A Friendship Cemented at Durham Rail Station

Price and Welty together in New York, circa 1972. Image from the New York Social Diary.

On February 23, 1955, Reynolds Price met Eudora Welty on a cold, dark, railroad platform in downtown Durham.

Welty, the Mississippi-bred novelist and short-story writer, agreed to visit Duke University to give a lecture and lead a writing seminar. Price, a Duke senior English major from Warren County, was eager to meet Welty. “The world she described seemed so close to my own,” he later wrote.

Having learned Welty’s train would arrive well after midnight and knowing taxis would be unavailable that late, Price decided to chauffeur the future Pulitzer Prize-winner to her hotel in his mother’s Chrysler convertible. At the next day’s seminar, Welty read Price’s short story, “Michael Egerton.”

Afterward, she offered to send it to her agent. “Despite a 24-year-gap in our ages, a friendship was cemented on the spot,” Price wrote. That friendship lasted until Welty’s death in 2001.

By that time Price had become an award-winning writer and long-time English professor at Duke. Treatment for a cancerous spinal tumor in 1984 left him paralyzed from the waist down. Still, he continued to write and teach. His 37 volumes include poetry, short stories, novels, essays, plays and memoirs.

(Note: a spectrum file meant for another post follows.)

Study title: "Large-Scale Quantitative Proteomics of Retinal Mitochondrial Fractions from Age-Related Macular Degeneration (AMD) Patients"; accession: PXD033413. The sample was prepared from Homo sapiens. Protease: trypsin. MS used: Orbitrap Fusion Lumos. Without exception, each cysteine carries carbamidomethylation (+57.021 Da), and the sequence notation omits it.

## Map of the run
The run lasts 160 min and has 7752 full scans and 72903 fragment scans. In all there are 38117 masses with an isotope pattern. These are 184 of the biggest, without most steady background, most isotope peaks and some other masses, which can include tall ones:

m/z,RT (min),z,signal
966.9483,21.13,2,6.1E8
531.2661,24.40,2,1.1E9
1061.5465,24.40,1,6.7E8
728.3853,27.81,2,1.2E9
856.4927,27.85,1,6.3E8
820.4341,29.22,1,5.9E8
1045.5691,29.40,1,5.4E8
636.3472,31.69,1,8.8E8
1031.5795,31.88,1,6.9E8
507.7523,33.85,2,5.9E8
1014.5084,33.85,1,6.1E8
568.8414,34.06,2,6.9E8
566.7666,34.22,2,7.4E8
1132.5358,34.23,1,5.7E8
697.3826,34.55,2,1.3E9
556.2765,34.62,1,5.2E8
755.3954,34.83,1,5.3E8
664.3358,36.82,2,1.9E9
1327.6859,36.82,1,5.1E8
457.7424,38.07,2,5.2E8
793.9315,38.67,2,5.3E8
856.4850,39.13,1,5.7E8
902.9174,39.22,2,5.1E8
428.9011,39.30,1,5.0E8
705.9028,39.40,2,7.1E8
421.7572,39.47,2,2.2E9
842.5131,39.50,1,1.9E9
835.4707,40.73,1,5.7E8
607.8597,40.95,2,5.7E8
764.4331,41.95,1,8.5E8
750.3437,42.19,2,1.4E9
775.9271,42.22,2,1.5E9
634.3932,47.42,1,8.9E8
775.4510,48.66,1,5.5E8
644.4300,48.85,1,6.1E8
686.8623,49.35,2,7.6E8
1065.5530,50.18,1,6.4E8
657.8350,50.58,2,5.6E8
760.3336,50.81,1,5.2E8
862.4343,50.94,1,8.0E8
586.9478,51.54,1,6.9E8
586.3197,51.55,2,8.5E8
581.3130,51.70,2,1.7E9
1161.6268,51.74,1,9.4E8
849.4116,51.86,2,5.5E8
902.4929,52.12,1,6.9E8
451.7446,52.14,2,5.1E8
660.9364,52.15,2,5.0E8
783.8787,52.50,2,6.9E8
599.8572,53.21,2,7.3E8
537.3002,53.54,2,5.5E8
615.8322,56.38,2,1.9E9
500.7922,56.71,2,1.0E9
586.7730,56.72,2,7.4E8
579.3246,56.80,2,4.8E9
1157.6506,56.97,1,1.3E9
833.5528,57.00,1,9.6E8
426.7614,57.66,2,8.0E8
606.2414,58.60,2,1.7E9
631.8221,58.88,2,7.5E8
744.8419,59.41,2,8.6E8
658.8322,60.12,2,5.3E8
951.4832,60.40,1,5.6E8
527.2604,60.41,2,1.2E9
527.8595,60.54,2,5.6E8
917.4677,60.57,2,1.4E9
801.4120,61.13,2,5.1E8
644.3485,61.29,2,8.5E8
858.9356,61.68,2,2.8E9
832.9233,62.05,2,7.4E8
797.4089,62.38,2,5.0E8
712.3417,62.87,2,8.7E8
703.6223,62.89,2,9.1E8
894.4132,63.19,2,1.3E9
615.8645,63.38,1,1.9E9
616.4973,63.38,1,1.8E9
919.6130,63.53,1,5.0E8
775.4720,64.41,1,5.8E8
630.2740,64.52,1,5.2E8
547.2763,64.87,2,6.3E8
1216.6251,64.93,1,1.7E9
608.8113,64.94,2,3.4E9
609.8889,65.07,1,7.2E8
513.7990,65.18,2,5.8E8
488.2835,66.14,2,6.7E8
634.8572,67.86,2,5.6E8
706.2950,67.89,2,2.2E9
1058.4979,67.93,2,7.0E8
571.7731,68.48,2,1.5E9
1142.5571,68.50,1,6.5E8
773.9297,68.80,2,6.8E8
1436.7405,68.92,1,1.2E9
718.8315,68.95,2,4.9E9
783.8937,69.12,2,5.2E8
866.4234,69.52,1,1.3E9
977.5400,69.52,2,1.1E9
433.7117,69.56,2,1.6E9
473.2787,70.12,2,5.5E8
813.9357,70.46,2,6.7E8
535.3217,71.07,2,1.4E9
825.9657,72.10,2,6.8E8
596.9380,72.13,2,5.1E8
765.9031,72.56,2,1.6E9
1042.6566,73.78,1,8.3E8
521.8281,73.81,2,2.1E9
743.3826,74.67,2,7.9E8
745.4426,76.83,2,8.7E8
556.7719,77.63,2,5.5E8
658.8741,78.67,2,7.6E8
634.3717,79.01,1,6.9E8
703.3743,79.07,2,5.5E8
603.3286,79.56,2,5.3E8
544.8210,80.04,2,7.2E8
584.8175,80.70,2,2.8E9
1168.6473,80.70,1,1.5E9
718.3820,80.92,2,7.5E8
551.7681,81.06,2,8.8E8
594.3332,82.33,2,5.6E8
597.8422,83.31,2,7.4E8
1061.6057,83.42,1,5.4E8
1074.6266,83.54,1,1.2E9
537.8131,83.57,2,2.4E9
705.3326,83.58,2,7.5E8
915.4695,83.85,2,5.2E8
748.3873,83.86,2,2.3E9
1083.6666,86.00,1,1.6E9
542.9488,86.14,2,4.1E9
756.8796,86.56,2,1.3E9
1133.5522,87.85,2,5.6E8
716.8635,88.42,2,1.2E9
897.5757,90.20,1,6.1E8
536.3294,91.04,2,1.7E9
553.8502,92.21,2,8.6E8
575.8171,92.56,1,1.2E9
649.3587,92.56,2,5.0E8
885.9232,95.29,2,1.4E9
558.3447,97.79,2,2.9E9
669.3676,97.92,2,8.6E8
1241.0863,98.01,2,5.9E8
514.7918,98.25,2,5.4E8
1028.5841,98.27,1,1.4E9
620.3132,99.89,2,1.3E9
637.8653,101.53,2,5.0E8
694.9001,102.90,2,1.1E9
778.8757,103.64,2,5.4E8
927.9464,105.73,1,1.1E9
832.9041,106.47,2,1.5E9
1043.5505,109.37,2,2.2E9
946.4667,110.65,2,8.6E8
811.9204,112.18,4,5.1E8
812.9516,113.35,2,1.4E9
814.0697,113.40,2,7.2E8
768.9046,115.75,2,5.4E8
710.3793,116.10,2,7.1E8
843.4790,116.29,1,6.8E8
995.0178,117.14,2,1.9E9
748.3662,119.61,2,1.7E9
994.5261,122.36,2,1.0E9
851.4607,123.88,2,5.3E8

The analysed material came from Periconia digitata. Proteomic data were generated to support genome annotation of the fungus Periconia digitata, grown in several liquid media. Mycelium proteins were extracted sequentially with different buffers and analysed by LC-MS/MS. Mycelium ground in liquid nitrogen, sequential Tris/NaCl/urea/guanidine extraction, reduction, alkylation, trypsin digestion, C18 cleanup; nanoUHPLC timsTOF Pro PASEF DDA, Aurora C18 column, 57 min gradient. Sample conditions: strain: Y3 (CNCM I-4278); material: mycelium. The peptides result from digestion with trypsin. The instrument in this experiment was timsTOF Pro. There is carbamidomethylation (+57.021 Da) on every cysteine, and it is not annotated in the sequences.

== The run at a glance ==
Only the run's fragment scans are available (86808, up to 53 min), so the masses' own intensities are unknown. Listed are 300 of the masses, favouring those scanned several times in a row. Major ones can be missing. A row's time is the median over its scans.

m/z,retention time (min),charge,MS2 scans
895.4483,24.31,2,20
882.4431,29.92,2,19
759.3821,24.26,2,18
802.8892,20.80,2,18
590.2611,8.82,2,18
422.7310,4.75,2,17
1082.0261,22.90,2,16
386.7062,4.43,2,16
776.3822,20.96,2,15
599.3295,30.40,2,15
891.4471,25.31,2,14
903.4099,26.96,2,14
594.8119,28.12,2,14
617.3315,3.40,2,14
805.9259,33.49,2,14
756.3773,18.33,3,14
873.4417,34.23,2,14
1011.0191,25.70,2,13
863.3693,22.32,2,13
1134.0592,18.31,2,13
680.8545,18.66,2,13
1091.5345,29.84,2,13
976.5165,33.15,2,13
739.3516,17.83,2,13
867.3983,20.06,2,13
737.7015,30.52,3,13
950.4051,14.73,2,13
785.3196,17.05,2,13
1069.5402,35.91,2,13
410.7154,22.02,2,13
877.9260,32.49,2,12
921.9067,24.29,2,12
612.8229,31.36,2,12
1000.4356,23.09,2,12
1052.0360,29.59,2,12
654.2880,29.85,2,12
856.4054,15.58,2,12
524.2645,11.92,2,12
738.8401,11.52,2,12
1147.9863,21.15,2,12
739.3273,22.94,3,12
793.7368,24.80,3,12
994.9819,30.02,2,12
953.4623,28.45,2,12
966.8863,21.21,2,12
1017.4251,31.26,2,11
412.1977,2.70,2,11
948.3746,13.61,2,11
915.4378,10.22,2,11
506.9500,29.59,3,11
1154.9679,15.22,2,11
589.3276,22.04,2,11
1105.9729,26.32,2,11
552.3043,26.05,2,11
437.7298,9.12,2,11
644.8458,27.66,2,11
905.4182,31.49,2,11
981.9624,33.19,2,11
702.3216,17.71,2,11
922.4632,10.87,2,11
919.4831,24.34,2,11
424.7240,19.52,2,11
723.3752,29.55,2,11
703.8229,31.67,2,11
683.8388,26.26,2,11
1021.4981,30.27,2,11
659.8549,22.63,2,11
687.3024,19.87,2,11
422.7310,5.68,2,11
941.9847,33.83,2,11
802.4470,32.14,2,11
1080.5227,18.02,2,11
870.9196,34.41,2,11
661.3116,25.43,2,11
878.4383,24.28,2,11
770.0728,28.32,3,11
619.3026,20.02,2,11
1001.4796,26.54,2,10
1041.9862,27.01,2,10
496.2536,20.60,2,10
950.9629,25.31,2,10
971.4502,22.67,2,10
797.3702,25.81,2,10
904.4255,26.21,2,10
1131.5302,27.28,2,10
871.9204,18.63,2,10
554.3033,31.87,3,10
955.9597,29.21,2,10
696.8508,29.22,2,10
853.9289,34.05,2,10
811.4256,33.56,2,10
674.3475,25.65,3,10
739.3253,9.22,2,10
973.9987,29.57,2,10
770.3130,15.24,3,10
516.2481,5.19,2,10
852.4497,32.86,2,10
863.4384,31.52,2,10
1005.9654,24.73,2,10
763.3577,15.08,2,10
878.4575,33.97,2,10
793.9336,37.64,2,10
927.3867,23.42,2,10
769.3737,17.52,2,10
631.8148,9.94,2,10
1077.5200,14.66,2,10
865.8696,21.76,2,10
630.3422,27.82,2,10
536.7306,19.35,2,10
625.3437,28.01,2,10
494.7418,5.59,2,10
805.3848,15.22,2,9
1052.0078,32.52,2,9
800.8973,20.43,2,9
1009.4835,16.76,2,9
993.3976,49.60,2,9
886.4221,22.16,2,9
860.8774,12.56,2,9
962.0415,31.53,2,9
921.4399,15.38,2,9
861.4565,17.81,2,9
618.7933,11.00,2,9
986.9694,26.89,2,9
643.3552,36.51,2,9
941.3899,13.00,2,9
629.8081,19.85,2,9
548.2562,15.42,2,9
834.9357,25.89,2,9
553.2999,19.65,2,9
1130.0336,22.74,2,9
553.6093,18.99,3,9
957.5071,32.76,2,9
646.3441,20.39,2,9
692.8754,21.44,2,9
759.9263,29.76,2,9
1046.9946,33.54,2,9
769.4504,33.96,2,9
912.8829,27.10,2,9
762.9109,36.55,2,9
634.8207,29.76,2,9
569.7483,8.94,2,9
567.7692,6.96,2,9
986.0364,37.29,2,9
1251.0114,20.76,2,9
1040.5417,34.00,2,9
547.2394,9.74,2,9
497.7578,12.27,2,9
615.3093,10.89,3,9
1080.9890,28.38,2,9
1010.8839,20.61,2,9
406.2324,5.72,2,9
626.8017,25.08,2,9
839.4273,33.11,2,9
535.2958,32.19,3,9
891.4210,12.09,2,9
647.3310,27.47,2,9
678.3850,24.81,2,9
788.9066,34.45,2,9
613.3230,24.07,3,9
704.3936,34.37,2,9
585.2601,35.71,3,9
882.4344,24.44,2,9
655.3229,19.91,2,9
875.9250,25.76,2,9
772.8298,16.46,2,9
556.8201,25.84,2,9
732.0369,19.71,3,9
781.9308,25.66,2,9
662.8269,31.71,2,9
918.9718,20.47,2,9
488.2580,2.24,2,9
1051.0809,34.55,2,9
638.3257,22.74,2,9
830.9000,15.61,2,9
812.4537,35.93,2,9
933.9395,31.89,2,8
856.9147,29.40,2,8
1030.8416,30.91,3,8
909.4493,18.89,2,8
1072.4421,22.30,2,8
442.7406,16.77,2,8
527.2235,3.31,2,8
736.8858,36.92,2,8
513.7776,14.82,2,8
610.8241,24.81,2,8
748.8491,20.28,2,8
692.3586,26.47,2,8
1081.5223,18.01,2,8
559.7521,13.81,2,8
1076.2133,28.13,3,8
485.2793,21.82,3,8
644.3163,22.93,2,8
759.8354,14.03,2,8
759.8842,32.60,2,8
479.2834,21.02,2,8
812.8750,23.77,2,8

Price died in 2011 at age 77.

Other related resources:

For more about North Carolina’s history, arts, nature and culture, visit DNCR online. To receive these updates automatically each day, make sure you subscribe by email using the box on the right, and follow us on Facebook and Twitter.

Designer Alexander Julian and Carolina Style

Julian in his Chapel Hill store in 2013. Image from Chapel Hill Magazine.

On February 8, 1948, designer Alexander Julian was born in Chapel Hill. 

Julian’s father owned a menswear boutique, Julian’s, downtown near the UNC campus. Growing up visiting and later working in the store, young Julian took a natural career path.

Alexander often describes the moment that men’s fashion clicked with him. He’d torn the collar of his blue oxford shirt at school and stopped in at his dad’s shop to get the tailor to fix it. But instead of a mend, he asked that the collar of a yellow shirt be sewn on. He says he has been designing ever since.

Alexander’s first store was in Chapel Hill near his father’s, but he moved to New York in 1975. There he expanded into producing cloth, furniture and home goods.

In the late 1980s, Alexander designed the original, signature teal and purple uniforms for the Charlotte Hornets. In 1990, Dean Smith asked him to update the uniforms for his Tar Heel team.

At age 33, Alexander became the youngest inductee into the Fashion Hall of Fame. He has won five Coty Awards, the highest honor in the fashion industry. His furniture design garnered him the Pinnacle Award. 

Alexander recently moved his headquarters back to his hometown.

For more about North Carolina’s history, arts, nature and culture, visit DNCR online. To receive these updates automatically each day, make sure you subscribe by email using the box on the right, and follow us on Facebook and Twitter.